update: figures released by Defra on 27th May reveal 2.8% of the total farmed area is organic – about a third as much as in Australia. Also 2.8% of the UK cattle population is reared organically – that’s 274000 animals. 80,000 organic beef animals were slaughtered for meat in 2020 out of 2.04M. that’s 4% of the total. Total consumer spend on Beef and Veal in the UK was £2.3Bn in 2019, with 75% of that coming from the UK – so the UK portion is worth £1.725Bn. 4% of that is £69M. Obviously organic beef is more expensive than conventional beef, so it may be worth £100M on the shelves (this assumes that no UK grown organic beef is exported). This compares with a £300M Australian Organic Beef retail value (domestic consumption and exports).
But anyway a section of the media has leapt on this vaunted Trade Deal to paint the Australian Beef sector as cheap and nasty and looking to undercut UK Beef producers and push them out of business. The NFU has also waded in waving the flag for UK Beef (perhaps no coincidence as President Minette Batters has a pretty extensive Beef farm).
Projections that as much as 2% of total UK Beef consumption could be provided by Australian imports, have led to much wailing and gnashing of teeth and evidence of a further nail in the coffin of the UK farming sector.
I think there are bigger factors already here that are driving multiple nails into that coffin. Firstly of course leaving the EU means that we have left the Common Agricultural Policy. This means that the money (£3.2Bn a year) funnelled to farmers via the EU is coming to an end. It is going to be partly replaced by Public Money for Public Goods – paying farmers for things the market does not pay for – and this may include support for the organic sector. But what’s clear is that there will be less money available for farmers in the way of public funding support. It should be noted at this point that the Australian Beef industry gets no subsidies (though it does get generous tax breaks just as the UK Beef industry does).
It seems unlikely, to say the least, that the Treasury will stump up £3Bn a year from the UK’s own resources, after the final payments linked to the old EU system stop in 2027. Less money in the sector, without it being replaced by any other source of income, means farmers will go out of business. That’s economics 101. The Beef sector of UK farming has been dependent on subsidies to continue for many years. Last year was a bit exceptional because of the weather (more on that in a bit), but as this graph shows, livestock farming income was substantially negative both in the lowlands and the uplands, with basic payments and agri-environment schemes keeping these farms going. They’d have been more profitable if they had no animals. While we would all love to see the basic payments and AE scheme payments replaced in entirety with Public Money for Public Goods payments, this seems unlikely at the moment.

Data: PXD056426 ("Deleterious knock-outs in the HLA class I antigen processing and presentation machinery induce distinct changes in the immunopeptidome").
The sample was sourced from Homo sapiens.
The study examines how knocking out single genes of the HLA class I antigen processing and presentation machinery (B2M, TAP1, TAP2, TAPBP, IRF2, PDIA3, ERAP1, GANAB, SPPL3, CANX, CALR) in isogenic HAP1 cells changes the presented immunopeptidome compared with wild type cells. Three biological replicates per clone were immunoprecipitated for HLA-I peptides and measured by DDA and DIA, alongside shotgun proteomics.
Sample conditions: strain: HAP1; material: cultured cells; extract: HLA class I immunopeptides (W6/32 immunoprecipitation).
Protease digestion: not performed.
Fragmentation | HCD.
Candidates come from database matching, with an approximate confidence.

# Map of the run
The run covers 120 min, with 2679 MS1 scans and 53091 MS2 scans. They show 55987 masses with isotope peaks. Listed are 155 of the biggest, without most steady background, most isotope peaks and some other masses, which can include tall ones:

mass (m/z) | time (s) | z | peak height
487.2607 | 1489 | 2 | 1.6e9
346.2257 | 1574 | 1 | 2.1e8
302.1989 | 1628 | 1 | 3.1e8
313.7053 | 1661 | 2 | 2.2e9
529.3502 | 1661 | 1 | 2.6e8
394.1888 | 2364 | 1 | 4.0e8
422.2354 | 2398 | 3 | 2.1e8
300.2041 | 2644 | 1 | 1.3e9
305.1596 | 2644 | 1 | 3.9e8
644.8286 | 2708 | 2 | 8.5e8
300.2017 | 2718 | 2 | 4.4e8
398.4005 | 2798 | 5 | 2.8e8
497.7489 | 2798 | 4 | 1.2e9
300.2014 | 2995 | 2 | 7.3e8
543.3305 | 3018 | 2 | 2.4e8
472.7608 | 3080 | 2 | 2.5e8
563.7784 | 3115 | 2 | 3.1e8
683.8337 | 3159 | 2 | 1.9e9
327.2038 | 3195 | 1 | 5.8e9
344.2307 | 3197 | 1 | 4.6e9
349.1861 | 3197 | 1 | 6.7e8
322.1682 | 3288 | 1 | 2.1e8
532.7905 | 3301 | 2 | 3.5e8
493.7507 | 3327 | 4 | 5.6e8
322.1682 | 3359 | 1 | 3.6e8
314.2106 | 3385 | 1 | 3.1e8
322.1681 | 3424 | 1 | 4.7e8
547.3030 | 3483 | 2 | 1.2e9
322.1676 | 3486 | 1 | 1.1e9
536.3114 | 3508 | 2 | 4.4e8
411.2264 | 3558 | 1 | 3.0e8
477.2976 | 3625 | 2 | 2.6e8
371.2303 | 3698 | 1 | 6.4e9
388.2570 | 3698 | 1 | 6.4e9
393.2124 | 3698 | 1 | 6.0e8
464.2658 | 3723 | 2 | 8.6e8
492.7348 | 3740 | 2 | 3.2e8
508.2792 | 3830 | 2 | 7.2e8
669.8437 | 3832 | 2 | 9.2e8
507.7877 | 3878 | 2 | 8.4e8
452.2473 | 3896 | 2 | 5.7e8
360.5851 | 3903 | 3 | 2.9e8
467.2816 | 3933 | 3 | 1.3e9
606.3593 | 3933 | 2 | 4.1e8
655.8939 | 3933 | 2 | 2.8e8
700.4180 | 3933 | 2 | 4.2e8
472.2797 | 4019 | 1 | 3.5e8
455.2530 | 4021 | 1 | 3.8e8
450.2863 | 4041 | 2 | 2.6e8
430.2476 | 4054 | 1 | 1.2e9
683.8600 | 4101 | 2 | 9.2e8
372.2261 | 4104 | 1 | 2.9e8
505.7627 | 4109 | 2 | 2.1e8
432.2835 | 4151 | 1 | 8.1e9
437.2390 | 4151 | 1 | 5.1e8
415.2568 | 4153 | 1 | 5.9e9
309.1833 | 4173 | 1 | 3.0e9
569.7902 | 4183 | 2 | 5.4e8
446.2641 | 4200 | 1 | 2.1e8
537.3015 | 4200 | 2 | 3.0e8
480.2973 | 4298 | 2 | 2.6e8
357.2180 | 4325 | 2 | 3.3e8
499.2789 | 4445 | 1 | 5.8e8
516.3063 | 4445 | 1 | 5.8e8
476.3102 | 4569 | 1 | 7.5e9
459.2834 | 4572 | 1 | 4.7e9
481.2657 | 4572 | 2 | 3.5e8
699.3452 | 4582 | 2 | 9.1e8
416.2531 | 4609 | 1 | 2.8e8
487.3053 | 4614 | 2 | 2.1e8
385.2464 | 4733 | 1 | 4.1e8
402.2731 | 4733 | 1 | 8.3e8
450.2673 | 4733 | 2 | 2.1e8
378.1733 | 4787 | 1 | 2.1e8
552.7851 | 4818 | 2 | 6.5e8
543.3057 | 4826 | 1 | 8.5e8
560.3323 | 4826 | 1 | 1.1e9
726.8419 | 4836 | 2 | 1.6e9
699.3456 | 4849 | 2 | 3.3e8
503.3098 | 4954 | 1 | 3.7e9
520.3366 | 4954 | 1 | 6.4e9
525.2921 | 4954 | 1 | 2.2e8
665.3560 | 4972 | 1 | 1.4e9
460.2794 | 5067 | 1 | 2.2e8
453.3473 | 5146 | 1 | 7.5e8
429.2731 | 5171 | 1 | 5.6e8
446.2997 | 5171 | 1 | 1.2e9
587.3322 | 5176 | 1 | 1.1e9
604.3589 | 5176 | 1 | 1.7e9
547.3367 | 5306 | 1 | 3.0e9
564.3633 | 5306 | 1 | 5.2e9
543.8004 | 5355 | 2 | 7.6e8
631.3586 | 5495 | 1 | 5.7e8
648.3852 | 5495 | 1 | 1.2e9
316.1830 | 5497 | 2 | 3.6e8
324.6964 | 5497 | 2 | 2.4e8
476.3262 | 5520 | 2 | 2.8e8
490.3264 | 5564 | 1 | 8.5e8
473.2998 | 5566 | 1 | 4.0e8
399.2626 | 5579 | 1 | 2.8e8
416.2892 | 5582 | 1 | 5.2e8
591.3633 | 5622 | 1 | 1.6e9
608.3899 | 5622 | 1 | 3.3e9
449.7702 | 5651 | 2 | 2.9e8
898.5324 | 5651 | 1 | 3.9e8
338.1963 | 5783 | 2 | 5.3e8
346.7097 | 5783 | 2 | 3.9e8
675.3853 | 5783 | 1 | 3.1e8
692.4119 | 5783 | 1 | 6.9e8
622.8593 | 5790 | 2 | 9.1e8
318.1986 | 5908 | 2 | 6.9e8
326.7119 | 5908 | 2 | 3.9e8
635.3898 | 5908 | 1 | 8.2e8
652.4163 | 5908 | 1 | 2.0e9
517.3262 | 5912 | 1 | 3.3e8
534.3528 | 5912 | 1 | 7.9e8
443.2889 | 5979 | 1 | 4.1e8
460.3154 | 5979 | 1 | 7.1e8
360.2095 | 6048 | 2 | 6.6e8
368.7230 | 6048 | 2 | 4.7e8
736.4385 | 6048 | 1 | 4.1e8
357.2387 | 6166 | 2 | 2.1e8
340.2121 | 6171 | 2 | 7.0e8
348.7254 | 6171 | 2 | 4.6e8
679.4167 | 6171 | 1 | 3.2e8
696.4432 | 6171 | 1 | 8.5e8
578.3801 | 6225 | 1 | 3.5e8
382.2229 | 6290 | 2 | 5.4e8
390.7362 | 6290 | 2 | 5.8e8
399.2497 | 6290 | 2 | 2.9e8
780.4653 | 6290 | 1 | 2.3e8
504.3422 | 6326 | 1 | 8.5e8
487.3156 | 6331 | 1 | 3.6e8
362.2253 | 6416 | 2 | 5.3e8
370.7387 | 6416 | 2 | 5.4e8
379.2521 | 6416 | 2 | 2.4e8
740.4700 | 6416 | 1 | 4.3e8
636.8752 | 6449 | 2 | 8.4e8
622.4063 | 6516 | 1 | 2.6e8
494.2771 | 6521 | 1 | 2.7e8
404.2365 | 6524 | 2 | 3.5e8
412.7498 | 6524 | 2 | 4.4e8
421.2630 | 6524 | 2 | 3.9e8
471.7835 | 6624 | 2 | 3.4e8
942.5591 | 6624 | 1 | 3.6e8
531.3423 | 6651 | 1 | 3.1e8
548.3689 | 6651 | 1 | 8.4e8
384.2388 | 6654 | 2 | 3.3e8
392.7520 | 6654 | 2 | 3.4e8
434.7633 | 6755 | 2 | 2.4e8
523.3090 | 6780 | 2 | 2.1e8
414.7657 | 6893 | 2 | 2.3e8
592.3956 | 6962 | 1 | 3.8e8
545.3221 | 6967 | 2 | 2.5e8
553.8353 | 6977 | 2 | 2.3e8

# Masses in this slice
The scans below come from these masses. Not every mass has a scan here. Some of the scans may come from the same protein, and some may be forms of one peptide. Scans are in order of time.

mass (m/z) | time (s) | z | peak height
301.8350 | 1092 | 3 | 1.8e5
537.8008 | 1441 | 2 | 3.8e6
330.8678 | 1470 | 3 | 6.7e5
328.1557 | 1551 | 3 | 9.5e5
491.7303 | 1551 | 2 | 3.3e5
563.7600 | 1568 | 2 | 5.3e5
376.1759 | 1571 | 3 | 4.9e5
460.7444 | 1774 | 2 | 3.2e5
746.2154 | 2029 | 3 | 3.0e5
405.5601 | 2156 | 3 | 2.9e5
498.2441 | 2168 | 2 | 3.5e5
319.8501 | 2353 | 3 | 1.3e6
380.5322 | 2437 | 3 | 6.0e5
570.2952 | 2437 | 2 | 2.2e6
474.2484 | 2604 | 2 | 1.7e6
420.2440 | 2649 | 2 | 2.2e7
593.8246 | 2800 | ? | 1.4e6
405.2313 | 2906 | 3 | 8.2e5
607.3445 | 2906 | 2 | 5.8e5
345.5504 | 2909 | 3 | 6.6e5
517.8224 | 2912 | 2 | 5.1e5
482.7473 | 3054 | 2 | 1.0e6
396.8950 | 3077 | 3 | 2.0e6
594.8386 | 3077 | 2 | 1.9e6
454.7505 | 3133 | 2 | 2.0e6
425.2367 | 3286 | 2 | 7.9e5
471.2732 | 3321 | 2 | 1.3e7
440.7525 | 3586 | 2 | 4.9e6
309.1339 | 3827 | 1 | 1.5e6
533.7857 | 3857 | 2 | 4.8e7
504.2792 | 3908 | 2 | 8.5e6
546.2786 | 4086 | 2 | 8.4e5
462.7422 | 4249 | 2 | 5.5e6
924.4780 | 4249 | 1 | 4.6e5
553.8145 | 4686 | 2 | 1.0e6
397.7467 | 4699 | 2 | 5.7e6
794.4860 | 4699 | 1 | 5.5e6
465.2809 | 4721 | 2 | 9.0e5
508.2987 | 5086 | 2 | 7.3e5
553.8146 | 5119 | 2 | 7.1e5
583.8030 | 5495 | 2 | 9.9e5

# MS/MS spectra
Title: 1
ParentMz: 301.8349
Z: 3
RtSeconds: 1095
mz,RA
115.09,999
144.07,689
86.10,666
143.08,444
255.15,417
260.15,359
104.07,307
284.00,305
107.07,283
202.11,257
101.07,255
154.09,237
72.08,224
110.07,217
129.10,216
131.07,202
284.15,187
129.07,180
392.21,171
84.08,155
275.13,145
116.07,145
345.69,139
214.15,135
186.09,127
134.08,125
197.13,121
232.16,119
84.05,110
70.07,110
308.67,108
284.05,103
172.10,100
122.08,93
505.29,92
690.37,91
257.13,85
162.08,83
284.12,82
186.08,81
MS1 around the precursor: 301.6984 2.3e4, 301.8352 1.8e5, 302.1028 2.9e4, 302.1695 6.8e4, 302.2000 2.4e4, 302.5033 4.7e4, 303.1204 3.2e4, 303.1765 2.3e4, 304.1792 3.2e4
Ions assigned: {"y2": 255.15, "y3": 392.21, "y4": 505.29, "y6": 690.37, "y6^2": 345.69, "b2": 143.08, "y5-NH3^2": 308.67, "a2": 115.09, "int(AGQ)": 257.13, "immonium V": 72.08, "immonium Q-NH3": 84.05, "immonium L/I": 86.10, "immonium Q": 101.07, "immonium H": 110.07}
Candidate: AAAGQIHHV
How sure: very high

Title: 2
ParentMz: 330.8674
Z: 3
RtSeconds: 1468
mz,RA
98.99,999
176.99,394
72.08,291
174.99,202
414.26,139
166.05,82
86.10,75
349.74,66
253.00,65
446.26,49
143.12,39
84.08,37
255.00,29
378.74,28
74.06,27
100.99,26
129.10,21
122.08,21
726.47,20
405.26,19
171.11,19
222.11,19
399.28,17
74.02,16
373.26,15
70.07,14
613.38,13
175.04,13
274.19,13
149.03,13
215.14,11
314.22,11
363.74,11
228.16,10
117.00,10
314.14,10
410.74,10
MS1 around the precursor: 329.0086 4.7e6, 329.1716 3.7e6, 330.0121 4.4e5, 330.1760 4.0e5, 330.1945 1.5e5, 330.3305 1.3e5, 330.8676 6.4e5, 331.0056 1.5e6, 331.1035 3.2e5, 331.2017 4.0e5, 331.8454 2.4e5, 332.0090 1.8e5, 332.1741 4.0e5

The second point is that, having left the EU under almost the hardest Brexit imaginable (one stop short of a no-deal Brexit), the Government has terminally damaged the UK agricultural export trade. By refusing to sign up to the EU’s SPS rules, it is now much harder for UK farmers to export their Beef to the EU (down 75% compared with pre-Brexit trade). And it will remain so, until we do sign up to the SPS rules, which won’t happen.
The idea that the UK Australia Trade deal is some sort of stalking horse for the UK joining the Trans Pacific Trade Partnership, which would then replace our EU exports, is laughable – although joining the CPTPP could lead to other problems. Are the Australians really going to do anything which might threaten their enormous Beef Trade with other CPTPP partners? Of course not.
Another nail in that coffin is the climate. As well as our climate becoming more volatile, which always causes problems for farmers, we need to take drastic urgent action to mitigate the unimaginable climate chaos which is coming down the road towards us – and of course towards Australia. Arguably it’s already arrived in Australia. Taking drastic action could well mean eating less red meat – and dietary shifts are already happening. The market for Beef is going to shrink and with that there will be fewer Beef farmers. Methane from ruminants is a complicated story, and I’m not going to go into the detail of that here, but there will be a push to reduce Methane from Cattle, not least because it can have a rapid beneficial effect on the speed of climate change. Plus of course where are all these new trees going to be planted? Likely a lot of them will end up on pastures formerly grazed by Cattle.
So that projected 2% share of the UK Beef market in 15 years time seems smaller than the margin of error on all of the above factors – and assumes the Australian Beef industry hasn’t already rapidly contracted in the face of their own climate disasters.
I think the main reason why it’s become such a big story is because the NFU are very good at using the media to push their own particular (bucolic) view of UK farming and its importance to the country. The other reason is that the Government is now desperate to find anything which might conceivably be spun as a benefit of Brexit, as Chris Grey wrote, on “The desperate search for Brexit benefits” so eloquently, last Friday.